Its Olympic future is still in doubt after the Paris 2024 Games. But the modern pentathlon family is standing firm without loosening its ranks.
Invited to vote on the choice of obstacle course as a new discipline to replace equestrian, it voted overwhelmingly in favour of this development.
Eighty-three national federations submitted a valid vote on Saturday 12 November, on the first day of the International Union of Modern Pentathlon (UIPM) Congress, which was organised in virtual mode from the body’s headquarters in Monaco. The result was clear: 69 votes in favour of adding the obstacle course, with only 11 against and three abstentions. In percentage terms, the vote was a plebiscite, with 83.3% of voters in the yes camp.
The UIPM Congress also voted in favour of introducing the Ninja Warrior-like obstacle course at the Junior and Youth World Championships (under 17 and under 19), as well as at the continental championships from next year, before the Paris 2024 Games, where equestrian will have its last Olympic experience.
German UIPM President Klaus Schormann, who came out on top at a supposedly perilous congress, commented: “We do not forget our past and our heritage, but our goal is above all the future. It is very important that our voting members have given us a strong mandate today to make obstacle course part of our Olympic sport.”
With such a majority, the UIPM and its German president can move forward. But the rest of the journey looks less consensual. With its new discipline, the body must now convince the IOC to keep the modern pentathlon at the Olympic Games in Los Angeles in 2028.
This is no easy task. But, barring any major surprises, far from impossible. Since its decision to withdraw horse riding after the disastrous controversy of the Tokyo Games, where images of German rider Annika Schleu mistreating her horse made the rounds on the web, the UIPM has been working on the best substitute. Finally, it pulled out of the hat a little-anticipated option, the obstacle course, which has the merit of reducing costs, being more accessible and, above all, potentially attracting a younger audience. The IOC Executive Board should appreciate this.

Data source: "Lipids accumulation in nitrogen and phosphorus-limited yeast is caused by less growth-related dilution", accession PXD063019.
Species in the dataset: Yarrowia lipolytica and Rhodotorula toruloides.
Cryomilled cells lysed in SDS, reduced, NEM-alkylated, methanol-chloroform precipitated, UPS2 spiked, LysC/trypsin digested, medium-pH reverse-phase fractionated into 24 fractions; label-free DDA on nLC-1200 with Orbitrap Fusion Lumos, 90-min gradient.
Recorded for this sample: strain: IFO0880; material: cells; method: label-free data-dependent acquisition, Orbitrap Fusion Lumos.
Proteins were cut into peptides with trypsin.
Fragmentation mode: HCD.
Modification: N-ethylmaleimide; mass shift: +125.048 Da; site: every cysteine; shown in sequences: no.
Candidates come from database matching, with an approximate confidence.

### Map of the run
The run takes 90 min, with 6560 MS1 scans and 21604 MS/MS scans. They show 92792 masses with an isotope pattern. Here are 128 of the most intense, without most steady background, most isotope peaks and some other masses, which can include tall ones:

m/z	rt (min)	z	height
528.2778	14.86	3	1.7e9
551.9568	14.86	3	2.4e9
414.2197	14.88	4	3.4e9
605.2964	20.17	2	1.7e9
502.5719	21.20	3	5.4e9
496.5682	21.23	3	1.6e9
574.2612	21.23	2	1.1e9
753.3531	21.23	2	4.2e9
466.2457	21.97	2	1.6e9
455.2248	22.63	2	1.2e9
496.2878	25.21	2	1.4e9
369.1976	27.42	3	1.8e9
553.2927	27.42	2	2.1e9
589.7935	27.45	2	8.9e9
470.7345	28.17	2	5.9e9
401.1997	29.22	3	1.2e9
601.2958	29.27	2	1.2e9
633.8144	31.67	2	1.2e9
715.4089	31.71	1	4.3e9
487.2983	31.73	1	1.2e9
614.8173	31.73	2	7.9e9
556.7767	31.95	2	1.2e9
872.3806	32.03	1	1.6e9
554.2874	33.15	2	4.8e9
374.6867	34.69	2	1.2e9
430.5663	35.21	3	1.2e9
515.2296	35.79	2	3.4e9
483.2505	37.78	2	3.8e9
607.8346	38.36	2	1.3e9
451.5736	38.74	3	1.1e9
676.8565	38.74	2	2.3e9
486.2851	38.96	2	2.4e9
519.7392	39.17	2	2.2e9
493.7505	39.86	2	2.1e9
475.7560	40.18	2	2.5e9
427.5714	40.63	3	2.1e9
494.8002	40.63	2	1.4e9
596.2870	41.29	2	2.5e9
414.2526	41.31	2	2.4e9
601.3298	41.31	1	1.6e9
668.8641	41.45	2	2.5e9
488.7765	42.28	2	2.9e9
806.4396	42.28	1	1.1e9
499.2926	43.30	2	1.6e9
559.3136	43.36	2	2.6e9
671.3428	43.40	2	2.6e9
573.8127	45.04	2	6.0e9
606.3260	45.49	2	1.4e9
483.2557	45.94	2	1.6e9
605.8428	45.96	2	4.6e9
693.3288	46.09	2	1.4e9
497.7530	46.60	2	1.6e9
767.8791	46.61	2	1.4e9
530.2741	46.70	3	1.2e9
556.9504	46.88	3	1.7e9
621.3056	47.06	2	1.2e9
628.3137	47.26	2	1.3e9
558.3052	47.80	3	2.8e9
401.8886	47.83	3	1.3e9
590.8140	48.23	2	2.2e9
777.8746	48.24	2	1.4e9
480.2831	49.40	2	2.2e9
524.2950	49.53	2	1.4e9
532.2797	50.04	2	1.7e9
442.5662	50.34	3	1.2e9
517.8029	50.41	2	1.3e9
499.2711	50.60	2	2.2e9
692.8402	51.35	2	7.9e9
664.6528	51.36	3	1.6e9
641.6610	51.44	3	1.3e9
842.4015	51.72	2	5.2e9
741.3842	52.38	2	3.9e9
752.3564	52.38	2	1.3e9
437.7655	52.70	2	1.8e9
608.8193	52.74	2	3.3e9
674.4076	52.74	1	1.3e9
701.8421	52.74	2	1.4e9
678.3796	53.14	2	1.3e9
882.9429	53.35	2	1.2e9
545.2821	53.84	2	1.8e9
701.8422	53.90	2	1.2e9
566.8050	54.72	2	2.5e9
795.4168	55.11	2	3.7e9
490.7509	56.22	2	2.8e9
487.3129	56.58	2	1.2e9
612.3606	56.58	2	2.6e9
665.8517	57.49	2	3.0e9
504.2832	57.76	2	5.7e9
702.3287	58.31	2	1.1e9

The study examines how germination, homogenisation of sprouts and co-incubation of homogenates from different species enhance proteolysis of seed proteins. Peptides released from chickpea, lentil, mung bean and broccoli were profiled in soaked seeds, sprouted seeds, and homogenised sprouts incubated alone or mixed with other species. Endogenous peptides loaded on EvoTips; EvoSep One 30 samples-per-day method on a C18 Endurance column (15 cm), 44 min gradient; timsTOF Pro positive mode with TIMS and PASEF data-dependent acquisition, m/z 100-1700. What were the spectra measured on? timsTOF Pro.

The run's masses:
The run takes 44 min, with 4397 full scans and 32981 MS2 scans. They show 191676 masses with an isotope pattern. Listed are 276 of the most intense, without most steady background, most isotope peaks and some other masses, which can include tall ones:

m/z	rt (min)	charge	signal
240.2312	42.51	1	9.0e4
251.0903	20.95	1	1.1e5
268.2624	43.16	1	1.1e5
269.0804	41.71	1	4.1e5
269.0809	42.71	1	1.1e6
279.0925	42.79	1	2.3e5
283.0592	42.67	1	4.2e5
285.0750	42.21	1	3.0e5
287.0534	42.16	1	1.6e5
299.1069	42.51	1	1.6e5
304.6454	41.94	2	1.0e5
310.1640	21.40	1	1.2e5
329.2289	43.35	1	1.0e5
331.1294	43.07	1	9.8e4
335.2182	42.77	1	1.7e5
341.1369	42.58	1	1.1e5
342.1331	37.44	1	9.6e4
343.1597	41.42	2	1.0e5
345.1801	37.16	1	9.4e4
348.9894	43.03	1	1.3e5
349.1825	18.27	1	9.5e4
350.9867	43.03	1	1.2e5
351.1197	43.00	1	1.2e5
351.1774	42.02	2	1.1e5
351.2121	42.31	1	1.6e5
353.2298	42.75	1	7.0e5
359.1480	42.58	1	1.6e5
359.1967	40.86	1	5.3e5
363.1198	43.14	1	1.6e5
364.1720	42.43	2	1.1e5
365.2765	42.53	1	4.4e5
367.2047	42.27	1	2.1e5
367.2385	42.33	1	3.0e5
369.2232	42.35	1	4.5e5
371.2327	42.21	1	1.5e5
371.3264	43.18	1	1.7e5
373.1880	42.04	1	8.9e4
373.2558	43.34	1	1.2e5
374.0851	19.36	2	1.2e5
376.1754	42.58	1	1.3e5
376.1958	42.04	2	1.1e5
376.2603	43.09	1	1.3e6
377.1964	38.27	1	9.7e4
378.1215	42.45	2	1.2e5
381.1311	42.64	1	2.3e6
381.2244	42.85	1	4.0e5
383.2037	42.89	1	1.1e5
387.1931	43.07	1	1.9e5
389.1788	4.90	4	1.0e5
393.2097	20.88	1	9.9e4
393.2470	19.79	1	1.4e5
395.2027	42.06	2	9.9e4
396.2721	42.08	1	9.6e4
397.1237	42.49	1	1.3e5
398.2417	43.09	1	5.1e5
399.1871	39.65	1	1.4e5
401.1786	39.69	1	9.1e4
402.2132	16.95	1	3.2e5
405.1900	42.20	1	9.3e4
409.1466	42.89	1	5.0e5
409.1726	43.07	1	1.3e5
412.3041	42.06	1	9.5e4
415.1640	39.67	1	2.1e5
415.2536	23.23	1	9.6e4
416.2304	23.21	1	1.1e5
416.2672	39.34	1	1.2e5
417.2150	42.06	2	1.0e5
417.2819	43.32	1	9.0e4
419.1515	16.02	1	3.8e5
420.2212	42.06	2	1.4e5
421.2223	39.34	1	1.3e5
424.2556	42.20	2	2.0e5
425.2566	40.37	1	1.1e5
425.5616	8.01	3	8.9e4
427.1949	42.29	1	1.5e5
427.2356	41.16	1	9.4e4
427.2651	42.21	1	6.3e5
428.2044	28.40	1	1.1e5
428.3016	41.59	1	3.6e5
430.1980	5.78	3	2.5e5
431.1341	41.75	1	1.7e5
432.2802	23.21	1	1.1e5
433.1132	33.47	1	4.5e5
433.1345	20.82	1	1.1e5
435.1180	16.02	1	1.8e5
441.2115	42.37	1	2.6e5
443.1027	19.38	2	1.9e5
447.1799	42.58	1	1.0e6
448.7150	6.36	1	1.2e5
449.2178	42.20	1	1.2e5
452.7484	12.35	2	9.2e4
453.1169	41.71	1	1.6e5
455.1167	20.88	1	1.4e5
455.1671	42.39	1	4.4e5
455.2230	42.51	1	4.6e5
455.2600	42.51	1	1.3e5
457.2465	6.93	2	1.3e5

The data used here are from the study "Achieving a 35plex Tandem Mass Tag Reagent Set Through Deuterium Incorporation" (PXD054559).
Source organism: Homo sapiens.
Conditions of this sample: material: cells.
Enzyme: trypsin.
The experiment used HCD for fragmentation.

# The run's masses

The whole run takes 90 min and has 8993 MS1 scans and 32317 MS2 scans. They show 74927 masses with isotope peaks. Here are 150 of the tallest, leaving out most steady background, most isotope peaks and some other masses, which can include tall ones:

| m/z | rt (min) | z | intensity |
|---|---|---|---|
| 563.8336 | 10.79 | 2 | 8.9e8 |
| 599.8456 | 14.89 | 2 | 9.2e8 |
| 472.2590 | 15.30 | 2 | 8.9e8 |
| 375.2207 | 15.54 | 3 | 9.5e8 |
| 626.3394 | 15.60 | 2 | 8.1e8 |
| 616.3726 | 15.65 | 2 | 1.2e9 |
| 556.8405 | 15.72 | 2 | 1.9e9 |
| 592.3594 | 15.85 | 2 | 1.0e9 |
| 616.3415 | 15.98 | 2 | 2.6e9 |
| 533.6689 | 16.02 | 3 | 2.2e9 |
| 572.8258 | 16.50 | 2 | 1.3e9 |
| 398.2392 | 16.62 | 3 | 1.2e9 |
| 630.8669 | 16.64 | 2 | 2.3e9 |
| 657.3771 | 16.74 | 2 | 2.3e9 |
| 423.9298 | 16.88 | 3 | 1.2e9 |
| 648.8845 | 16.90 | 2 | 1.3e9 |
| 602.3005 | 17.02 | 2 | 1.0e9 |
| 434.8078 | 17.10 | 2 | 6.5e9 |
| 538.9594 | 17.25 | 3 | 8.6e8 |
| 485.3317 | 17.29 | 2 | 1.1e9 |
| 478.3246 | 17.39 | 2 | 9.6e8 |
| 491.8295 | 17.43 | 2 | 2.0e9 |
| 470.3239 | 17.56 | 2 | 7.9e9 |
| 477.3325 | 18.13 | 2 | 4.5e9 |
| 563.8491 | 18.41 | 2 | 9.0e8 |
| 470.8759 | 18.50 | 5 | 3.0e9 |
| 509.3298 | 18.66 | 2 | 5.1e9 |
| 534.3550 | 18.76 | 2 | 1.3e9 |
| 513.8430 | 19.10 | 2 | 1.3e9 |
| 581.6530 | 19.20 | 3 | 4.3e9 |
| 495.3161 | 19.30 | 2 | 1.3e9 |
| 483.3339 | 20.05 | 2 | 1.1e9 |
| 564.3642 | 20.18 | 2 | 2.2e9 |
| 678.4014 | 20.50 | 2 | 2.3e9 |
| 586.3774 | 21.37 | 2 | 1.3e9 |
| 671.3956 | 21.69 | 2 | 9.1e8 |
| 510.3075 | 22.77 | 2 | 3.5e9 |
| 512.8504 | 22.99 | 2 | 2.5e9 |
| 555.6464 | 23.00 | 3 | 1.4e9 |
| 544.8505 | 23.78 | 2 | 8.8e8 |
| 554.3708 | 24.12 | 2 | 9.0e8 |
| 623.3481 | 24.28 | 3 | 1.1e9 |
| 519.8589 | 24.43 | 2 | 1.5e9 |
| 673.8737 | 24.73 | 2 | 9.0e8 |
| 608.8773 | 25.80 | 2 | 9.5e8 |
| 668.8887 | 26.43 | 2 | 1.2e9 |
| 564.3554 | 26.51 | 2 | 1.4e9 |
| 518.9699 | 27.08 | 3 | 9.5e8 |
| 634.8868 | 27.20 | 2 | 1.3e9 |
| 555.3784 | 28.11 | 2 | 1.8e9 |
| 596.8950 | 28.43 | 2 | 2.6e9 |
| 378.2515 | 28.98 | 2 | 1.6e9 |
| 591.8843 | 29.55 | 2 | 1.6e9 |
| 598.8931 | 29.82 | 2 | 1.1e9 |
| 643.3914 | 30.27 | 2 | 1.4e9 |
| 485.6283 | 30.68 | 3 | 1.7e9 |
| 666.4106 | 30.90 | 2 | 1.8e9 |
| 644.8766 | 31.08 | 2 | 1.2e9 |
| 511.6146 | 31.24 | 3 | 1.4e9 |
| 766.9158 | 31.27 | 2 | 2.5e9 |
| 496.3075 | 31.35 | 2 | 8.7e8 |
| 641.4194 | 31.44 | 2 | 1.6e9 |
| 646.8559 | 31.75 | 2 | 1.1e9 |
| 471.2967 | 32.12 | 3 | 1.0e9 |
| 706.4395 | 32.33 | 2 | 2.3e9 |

Another victory for Klaus Schormann, obtained the day after the vote in favour of the new discipline: the German leader emerged unscathed from a vote of no-confidence on his continuation as UIPM president. He had been requested by two countries, Denmark and Mauritius.
The result of the vote was slightly less overwhelming than the day before for the choice of the new discipline: 55 votes against the vote of no confidence, i.e. 76% of the 72 valid ballots cast, against 13 in favour of Klaus Schormann’s removal (18%), and four abstentions (6%).
Klaus Schormann therefore remained in office. But his presence at the head of the body, which began in 1993, should soon come to an end. On Saturday 12 November, the Congress voted in favour of limiting the terms of office of the UIPM bureau members, as well as the president, to 12 years. This will be effective from 1 January 2025.
The German leader was re-elected last year, unopposed, for an eighth consecutive term.